This, of course, leads us into the present day storyline where Zelena once again takes control of her life but this time uses that control to give up the one thing she has felt always defined her. I won't lie Zelena sacrificing her magic is a pretty big move, though--as one of my readers, I'm sure, would like me to point out--it doesn't put her in the column of redeemed because giving up something doesn't fix the problems Zelena has caused for people. For example, I'm pretty sure Stanum is still a tin man in the woods and Oz is still without a wizard and goodness who knows how many munchkins died when Zelena got restless and bored. However, the idea of a villain trying to make atonement by giving up a vital part of themselves is a long standing tradition on OUAT. Rumple gave up his life in season three; Regina gave up Henry; Hook gave up his ship and now Zelena has given up her magic. All of these things are tokens or talismans that are vital to the psychological makeup of these characters and bit by bit they break down their former selves and become someone else. It'll be quite interesting to see just how Zelena manages to navigate motherhood and Storybrooke as just Zelena and no longer the Wicked Witch of the West.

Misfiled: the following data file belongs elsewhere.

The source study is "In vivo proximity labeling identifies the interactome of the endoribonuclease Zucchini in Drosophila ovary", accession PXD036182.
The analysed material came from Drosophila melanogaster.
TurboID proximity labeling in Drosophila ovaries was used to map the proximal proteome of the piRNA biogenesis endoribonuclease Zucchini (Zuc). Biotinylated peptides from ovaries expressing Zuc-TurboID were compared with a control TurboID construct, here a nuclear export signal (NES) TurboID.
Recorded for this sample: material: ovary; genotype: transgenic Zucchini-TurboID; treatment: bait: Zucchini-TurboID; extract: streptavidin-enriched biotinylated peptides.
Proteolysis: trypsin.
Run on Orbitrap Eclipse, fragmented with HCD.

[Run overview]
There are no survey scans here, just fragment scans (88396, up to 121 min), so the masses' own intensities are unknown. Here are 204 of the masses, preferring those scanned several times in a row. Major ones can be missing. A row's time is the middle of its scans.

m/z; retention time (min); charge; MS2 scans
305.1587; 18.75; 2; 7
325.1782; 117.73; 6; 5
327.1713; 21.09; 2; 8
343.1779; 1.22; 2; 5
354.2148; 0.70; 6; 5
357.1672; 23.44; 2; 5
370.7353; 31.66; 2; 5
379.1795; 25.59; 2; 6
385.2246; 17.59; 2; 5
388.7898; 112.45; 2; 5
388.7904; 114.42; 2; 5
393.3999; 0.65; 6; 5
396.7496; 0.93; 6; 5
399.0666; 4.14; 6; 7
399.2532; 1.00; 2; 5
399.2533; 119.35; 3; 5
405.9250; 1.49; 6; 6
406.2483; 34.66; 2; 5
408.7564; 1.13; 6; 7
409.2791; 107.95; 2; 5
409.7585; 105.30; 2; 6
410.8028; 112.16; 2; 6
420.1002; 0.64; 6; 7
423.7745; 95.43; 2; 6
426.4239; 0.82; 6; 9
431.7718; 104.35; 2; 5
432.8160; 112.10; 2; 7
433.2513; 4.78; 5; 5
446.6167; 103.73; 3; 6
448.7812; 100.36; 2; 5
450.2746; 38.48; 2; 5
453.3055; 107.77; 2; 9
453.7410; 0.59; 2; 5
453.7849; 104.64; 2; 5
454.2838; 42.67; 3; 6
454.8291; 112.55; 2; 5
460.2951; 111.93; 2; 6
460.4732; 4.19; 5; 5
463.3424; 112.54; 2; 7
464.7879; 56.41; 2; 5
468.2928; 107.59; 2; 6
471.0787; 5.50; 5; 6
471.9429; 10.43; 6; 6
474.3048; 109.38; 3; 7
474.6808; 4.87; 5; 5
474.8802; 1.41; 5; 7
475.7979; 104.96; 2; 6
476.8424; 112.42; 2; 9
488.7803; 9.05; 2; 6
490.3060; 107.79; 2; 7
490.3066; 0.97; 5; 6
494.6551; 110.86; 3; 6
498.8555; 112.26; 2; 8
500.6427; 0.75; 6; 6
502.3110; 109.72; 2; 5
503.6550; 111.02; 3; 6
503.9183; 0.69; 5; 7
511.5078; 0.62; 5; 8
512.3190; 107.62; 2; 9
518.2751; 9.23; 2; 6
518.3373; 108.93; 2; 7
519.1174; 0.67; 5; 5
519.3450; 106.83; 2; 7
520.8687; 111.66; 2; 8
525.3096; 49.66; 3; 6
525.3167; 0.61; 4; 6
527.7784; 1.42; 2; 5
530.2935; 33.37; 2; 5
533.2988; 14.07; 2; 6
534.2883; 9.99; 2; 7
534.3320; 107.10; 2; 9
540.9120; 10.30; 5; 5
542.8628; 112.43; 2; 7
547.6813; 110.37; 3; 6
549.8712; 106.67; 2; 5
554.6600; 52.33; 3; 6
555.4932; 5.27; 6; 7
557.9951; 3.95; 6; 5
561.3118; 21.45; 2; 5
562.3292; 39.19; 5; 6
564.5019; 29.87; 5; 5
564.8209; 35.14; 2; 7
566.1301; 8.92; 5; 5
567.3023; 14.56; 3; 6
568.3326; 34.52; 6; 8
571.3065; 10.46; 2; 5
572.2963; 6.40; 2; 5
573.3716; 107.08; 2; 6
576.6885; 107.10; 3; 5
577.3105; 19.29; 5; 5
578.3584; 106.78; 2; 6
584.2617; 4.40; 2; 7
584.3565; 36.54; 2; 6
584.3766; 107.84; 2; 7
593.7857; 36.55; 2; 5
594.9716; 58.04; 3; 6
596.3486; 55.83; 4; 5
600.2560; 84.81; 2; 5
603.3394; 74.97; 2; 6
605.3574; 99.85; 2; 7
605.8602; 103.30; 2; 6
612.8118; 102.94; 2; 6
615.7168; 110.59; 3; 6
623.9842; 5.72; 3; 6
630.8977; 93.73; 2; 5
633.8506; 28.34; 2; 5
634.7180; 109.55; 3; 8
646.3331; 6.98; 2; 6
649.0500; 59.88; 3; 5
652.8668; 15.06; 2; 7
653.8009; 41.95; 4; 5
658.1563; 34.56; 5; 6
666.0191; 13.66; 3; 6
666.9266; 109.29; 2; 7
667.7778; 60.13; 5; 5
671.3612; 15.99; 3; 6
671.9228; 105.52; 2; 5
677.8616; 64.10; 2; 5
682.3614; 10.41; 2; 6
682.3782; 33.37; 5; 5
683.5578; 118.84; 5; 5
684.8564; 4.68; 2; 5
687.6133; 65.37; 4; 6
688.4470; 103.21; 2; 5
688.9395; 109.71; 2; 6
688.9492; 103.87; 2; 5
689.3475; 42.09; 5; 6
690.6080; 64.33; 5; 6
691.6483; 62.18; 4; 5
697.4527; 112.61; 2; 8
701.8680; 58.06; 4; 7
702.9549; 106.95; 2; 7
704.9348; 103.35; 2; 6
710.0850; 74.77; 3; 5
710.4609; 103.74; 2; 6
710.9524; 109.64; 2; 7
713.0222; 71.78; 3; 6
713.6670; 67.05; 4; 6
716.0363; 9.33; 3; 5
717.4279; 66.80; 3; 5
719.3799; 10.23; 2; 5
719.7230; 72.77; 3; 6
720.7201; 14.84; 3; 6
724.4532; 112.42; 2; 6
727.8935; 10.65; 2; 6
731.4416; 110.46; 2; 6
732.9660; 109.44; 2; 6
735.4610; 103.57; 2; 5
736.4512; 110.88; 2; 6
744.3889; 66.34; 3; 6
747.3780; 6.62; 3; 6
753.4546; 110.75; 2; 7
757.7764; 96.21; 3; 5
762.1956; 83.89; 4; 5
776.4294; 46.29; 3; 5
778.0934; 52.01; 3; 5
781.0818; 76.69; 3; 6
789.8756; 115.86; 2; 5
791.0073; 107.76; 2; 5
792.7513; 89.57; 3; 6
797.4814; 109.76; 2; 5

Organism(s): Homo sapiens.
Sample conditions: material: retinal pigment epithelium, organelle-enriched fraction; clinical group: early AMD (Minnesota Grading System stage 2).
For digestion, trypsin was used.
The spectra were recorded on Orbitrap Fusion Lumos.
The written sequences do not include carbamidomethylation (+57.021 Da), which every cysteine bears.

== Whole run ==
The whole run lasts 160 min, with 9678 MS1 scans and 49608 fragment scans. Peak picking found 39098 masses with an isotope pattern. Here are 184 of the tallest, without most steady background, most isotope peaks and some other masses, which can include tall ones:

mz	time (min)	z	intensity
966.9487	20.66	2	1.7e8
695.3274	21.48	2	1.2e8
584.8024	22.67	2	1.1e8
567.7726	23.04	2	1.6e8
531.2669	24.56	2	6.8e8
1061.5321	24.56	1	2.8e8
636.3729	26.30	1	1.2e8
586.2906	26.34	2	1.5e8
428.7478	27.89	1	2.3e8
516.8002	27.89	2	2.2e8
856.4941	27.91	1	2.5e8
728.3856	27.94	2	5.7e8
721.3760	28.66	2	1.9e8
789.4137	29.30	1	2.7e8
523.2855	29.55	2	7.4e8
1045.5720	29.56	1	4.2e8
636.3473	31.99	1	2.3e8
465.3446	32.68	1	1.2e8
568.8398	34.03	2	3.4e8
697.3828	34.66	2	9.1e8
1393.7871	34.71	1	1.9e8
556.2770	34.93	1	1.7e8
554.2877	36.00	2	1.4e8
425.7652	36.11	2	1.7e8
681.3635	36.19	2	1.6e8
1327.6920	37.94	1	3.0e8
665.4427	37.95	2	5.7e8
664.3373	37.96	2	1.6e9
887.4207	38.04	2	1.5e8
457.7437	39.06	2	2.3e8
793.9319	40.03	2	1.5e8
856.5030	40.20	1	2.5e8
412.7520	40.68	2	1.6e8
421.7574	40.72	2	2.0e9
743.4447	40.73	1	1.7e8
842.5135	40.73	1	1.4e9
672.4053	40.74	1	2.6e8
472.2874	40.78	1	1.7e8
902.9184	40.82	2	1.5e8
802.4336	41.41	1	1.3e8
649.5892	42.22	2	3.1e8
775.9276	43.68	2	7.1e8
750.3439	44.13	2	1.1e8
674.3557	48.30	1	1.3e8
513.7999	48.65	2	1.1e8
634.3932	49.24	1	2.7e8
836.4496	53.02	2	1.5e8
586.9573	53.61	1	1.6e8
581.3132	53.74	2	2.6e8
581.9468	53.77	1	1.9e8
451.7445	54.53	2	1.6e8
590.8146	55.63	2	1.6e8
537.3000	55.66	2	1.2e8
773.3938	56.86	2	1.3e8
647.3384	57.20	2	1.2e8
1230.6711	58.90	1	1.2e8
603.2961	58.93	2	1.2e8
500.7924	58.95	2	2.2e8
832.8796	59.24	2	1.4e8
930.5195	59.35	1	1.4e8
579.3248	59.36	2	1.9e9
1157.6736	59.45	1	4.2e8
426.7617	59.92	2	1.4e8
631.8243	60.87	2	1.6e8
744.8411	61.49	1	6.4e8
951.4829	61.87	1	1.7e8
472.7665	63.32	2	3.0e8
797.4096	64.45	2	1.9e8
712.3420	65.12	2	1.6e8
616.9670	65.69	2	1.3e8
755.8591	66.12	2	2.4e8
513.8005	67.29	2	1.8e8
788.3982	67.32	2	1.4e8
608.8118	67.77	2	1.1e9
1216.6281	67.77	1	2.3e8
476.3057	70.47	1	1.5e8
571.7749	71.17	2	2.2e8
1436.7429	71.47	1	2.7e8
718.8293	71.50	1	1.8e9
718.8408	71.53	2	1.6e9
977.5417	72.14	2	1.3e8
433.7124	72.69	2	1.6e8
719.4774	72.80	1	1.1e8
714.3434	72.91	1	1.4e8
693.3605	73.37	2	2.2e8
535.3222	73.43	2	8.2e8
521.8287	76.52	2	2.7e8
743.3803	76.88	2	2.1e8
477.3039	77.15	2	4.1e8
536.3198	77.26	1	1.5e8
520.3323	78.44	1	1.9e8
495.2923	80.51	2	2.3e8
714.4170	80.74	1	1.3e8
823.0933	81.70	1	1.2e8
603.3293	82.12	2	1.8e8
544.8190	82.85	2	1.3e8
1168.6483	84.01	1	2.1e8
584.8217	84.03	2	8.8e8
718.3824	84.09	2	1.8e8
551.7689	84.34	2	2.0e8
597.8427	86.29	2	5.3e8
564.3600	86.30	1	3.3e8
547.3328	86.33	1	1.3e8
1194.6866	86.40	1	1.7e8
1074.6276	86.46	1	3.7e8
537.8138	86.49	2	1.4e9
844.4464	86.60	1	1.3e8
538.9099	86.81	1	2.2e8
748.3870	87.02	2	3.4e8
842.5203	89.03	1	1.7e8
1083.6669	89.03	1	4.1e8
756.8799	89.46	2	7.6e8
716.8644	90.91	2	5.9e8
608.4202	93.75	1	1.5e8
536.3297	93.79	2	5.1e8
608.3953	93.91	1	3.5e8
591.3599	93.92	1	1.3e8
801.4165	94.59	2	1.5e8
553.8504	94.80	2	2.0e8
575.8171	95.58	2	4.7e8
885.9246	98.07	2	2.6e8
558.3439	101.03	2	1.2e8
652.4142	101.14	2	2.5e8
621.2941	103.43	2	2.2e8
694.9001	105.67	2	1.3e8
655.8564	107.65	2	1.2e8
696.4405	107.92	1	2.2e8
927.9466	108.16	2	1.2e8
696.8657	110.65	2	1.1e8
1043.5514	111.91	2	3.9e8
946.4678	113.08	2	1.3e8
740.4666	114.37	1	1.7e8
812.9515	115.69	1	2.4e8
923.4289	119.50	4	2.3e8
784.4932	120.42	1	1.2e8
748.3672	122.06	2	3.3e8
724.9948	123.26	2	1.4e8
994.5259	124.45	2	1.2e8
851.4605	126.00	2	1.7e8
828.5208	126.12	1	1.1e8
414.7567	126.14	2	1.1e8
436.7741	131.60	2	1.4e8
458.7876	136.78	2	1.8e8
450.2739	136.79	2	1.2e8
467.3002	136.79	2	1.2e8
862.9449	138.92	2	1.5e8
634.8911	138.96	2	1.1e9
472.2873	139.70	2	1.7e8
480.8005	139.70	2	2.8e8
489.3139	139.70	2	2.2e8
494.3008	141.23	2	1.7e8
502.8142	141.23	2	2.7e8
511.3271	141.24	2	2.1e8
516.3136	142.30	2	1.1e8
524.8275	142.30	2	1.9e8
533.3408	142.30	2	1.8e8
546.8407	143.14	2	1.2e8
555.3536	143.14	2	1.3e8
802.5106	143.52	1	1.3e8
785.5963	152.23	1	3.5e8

Miscellaneous Notes on Where Bluebirds Fly

--The flashbacks this week felt very incomplete. Did Zelena and Stanum hang out more than just for a few moments on the Yellow Brick Road as kids? Cause if not, it's really strange that he'd go to the Wicked Witch of the West for help after having only met her once.

--Also, we can add the Crimson Heart to the list of idiotic MacGuffins in season 6B.

--I understand the writers wanted to wrap up the Regina and Zelena hostility but, man, Regina was downright nasty to Zelena in this episode. So, Regina would be totally fine with Zelena taking her and Robin Hood's daughter to Oz forever?

--"Your mother has a key. Good to know.”

--Emma’s coat is obnoxiously ugly.

--Hey it's Belle! Oh, she's a babysitter again.

--The visual of the Black Fairy standing up, laughing, and walking against Zelena’s magic was very effective.

--"You really want to pick out centerpieces on the eve of the final battle?”

--“Why is it that even when your sister isn’t the villain we’re fighting…she's the villain we're fighting?”